$\beta \left(\epsilon \right)=\frac{{k}_{1}{\left(1-\epsilon \right)}^{2}}{{\epsilon}^{2}}+\frac{{k}_{2}U\left(1-\epsilon \right)}{{\epsilon}^{3}}$ Current study (11)

$\beta \left(\epsilon \right)=\frac{{\epsilon}^{3}\left(1-\epsilon \right)\left({\rho}_{p}-{\rho}_{f}\right)g}{{U}^{2}}$ Grbavcic et al. [8] (12)

where superficial velocity is defined as:

$U\left(\epsilon \right)=\epsilon \left({u}_{s}-{u}_{f}\right)$ (13)

After deriving the drag coefficient, it is necessary to extremize this function. In the following sections, the drag coefficient is extremized, the relationship between fluidization velocity and voidage is determined, and the results are discussed.

2.2. Extremizing the Drag Functions

In order to be able to extremize this drag coefficient function (in terms of voidage using the calculus of variations), it is necessary to change it to the shortest path problem. In the fluidization process, the physics of the problem dictates that for different voidages, the drag force acting on the suspended solids should be at their least magnitude. It is physically equivalent to a rope that is attached from both ends to two points. In this situation, its potential energy will stand at the lowest possible level.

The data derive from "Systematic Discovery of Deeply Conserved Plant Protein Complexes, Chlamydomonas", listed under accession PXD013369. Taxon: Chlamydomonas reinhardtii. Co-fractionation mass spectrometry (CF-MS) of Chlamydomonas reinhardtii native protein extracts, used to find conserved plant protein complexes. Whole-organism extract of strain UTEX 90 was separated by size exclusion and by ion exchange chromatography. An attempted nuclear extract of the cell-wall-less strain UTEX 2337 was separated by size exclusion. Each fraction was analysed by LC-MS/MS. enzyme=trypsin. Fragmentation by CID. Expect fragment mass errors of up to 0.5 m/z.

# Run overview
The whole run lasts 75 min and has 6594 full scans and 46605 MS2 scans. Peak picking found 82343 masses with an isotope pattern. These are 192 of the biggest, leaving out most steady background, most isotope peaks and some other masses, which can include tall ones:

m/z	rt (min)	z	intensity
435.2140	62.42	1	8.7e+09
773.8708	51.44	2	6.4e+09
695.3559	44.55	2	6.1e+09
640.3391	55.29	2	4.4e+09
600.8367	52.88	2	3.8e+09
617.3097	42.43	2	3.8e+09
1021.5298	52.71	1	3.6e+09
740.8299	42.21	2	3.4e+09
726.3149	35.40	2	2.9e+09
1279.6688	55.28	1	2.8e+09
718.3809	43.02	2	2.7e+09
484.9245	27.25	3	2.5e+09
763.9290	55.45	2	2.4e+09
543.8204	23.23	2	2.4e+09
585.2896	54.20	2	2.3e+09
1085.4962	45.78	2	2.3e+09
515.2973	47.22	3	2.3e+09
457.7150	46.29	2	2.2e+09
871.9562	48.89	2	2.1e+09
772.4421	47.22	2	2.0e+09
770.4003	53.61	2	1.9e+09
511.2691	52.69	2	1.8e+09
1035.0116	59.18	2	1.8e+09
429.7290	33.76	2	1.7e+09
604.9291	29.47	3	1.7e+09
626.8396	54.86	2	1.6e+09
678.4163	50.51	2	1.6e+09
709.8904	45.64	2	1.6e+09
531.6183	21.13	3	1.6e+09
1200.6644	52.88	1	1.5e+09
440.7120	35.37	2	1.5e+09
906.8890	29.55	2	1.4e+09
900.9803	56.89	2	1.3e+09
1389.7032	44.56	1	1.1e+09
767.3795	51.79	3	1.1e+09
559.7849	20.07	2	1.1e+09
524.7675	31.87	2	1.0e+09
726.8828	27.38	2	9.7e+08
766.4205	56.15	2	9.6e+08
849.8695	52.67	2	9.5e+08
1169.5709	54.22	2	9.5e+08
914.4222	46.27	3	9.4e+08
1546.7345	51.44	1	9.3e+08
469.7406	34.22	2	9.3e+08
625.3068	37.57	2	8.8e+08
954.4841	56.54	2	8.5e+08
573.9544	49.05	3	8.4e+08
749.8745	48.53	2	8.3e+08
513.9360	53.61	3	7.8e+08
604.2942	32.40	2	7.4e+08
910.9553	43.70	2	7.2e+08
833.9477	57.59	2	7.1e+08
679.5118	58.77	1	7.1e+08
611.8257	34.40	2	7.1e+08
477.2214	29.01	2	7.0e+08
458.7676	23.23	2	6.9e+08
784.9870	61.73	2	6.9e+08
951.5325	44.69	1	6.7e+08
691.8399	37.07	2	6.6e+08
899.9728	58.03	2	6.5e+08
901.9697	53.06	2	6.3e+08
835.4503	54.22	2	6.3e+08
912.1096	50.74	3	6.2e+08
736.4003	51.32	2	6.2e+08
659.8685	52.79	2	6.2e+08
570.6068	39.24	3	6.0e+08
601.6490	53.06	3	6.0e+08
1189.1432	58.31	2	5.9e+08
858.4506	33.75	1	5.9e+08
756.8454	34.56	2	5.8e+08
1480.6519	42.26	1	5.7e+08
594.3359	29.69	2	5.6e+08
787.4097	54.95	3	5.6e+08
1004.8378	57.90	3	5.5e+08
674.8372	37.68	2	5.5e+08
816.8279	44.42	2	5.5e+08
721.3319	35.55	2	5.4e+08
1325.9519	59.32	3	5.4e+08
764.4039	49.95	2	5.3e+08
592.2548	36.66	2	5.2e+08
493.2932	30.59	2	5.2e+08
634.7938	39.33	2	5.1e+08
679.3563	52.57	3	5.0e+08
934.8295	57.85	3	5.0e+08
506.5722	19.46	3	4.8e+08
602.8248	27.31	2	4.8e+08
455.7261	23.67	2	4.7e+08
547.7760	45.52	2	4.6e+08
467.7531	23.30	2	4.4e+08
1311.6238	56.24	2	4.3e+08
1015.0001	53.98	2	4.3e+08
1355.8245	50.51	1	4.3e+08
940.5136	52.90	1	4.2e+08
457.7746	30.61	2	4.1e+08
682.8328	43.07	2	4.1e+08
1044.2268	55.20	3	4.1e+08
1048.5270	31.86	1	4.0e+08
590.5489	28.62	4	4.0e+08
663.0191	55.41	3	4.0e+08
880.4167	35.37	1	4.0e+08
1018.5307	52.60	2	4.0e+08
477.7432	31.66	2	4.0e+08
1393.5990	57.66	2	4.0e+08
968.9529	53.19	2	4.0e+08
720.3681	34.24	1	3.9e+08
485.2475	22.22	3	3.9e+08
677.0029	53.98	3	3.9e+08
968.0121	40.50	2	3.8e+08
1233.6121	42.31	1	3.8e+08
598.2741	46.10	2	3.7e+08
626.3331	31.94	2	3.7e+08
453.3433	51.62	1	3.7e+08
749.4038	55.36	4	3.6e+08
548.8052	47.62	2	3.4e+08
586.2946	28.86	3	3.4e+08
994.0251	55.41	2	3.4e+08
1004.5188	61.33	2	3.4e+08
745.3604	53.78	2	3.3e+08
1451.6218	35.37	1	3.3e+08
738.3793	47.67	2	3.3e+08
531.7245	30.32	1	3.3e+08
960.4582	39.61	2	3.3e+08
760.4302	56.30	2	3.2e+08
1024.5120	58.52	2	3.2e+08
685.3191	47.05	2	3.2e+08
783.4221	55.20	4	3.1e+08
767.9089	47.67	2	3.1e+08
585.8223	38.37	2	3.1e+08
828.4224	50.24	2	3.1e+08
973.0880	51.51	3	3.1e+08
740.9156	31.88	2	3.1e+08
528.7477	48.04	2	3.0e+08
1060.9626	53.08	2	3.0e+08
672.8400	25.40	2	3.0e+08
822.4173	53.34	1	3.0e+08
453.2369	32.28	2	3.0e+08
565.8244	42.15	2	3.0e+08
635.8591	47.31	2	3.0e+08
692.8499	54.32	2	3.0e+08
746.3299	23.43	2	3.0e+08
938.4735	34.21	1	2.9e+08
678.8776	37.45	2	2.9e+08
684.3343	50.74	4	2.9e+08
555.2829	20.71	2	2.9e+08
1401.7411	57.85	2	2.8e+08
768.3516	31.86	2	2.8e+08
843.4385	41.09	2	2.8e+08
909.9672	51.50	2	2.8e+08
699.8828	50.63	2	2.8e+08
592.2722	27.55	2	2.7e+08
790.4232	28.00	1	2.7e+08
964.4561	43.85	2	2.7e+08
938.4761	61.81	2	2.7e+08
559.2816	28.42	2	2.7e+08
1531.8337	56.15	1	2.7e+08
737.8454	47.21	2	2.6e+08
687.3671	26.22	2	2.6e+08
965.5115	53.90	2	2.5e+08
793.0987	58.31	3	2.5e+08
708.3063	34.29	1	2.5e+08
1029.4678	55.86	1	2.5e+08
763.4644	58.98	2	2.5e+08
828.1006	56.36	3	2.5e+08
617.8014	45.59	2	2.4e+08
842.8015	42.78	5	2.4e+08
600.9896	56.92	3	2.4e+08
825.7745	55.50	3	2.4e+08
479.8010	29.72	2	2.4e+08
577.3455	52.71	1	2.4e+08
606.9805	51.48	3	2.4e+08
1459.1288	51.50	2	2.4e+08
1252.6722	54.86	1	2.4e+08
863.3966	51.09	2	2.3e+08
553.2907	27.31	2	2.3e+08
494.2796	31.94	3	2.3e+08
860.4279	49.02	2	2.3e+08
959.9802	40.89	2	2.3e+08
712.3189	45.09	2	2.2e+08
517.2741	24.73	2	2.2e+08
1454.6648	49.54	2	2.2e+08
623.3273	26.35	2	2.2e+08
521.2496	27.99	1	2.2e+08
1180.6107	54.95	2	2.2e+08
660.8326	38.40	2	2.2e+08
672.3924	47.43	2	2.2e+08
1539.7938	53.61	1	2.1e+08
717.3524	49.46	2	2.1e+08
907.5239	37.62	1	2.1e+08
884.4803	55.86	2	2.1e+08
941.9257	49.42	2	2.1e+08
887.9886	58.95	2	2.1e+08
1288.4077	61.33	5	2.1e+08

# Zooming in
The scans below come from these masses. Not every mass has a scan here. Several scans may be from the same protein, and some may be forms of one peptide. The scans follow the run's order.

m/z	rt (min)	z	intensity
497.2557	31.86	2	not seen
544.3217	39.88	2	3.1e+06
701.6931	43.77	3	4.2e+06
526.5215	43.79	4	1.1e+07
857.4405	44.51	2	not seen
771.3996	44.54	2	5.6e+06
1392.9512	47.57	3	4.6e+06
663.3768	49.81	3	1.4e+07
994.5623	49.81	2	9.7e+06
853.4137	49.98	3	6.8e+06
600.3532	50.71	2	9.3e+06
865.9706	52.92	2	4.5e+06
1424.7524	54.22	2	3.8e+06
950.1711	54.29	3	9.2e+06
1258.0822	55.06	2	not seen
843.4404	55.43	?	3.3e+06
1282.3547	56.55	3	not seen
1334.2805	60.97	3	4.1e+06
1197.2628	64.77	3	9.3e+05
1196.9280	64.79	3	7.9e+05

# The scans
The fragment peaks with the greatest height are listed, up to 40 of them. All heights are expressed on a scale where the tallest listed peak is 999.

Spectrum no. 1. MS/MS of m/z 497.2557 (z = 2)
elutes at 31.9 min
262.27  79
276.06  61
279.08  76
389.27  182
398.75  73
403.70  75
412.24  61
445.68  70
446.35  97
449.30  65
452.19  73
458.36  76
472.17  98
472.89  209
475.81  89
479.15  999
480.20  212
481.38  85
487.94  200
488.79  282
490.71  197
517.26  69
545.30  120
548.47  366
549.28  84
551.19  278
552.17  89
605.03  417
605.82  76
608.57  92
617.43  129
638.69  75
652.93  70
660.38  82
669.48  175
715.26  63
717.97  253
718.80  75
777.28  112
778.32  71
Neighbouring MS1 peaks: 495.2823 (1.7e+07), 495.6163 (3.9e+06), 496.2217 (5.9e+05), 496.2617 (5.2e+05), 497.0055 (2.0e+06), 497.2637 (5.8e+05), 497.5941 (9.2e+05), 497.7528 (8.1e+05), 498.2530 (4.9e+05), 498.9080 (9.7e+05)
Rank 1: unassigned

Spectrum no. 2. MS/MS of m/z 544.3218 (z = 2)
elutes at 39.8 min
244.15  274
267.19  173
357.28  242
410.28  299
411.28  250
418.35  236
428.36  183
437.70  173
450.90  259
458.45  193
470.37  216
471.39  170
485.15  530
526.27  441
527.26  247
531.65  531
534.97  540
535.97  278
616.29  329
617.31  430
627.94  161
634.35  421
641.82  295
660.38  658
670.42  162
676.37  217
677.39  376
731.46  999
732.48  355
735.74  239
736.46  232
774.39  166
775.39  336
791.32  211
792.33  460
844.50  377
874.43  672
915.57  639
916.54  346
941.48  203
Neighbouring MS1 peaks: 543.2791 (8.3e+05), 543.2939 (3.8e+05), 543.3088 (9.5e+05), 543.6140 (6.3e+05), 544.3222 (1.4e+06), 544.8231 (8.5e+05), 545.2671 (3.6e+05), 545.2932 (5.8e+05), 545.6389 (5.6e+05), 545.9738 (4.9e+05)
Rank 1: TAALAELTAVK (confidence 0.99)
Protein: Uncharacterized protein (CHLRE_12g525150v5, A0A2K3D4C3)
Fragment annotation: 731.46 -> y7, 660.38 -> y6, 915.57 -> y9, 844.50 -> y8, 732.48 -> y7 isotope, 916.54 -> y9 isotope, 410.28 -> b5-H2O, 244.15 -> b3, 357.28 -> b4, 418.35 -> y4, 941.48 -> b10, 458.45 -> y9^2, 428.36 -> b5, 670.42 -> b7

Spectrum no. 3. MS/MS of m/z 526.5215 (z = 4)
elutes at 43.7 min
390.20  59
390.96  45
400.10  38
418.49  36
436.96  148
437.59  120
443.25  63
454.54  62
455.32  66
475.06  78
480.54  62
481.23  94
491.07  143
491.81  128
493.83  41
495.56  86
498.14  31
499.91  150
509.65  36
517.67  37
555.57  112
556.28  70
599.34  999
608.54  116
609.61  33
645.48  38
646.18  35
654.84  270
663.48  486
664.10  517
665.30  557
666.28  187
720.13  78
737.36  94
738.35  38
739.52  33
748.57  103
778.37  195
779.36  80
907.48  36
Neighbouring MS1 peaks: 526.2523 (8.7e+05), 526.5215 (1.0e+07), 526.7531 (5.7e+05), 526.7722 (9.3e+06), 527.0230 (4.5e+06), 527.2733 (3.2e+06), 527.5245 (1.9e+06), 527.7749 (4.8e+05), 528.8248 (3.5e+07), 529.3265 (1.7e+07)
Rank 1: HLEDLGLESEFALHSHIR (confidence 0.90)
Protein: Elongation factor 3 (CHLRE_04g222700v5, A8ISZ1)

To formulate this physical sense mathematically, it is necessary to define the drag coefficient and voidage as dimensionless parameters and then normalize them in the interval of [0, 1]. Doing this on the drag coefficient and voidage leads to emergence of two quantities x and y, in the form of relations (14) and (15).

$x=\frac{\epsilon -{\epsilon}_{mf}}{1-{\epsilon}_{mf}}$ (14)

$y=1-\frac{\beta}{{\beta}_{mf}}$ (15)

Since the fluidized bed is addressed between the minimum and maximum fluidity, it is necessary to consider the drag coefficient in the minimum fluidity as the beginning of the fluidization process. This quantity is obtained by considering the voidage coefficient of the minimum fluidity in Equation (11) Equation (12).

${\beta}_{mf}=\frac{{k}_{1}{\left(1-{\epsilon}_{mf}\right)}^{2}}{{\epsilon}_{mf}^{2}}+\frac{{k}_{2}{U}_{mf}\left(1-{\epsilon}_{mf}\right)}{{\epsilon}_{mf}^{3}}$ Current study (16)

${\beta}_{mf}=\frac{{\epsilon}_{mf}^{3}\left(1-{\epsilon}_{mf}\right)\left({\rho}_{s}-{\rho}_{f}\right)g}{{U}_{mf}^{2}}$ Grbavcic et al. [8] (17)

Now, after the definition of the normalized quantities, it is necessary to determine the required functional of the calculus of variations. It can be perceived from a mathematical viewpoint that, among all the curves available for the

normalized drag coefficient (y), the area under the curve of $I={\displaystyle \int y\text{d}x}$ is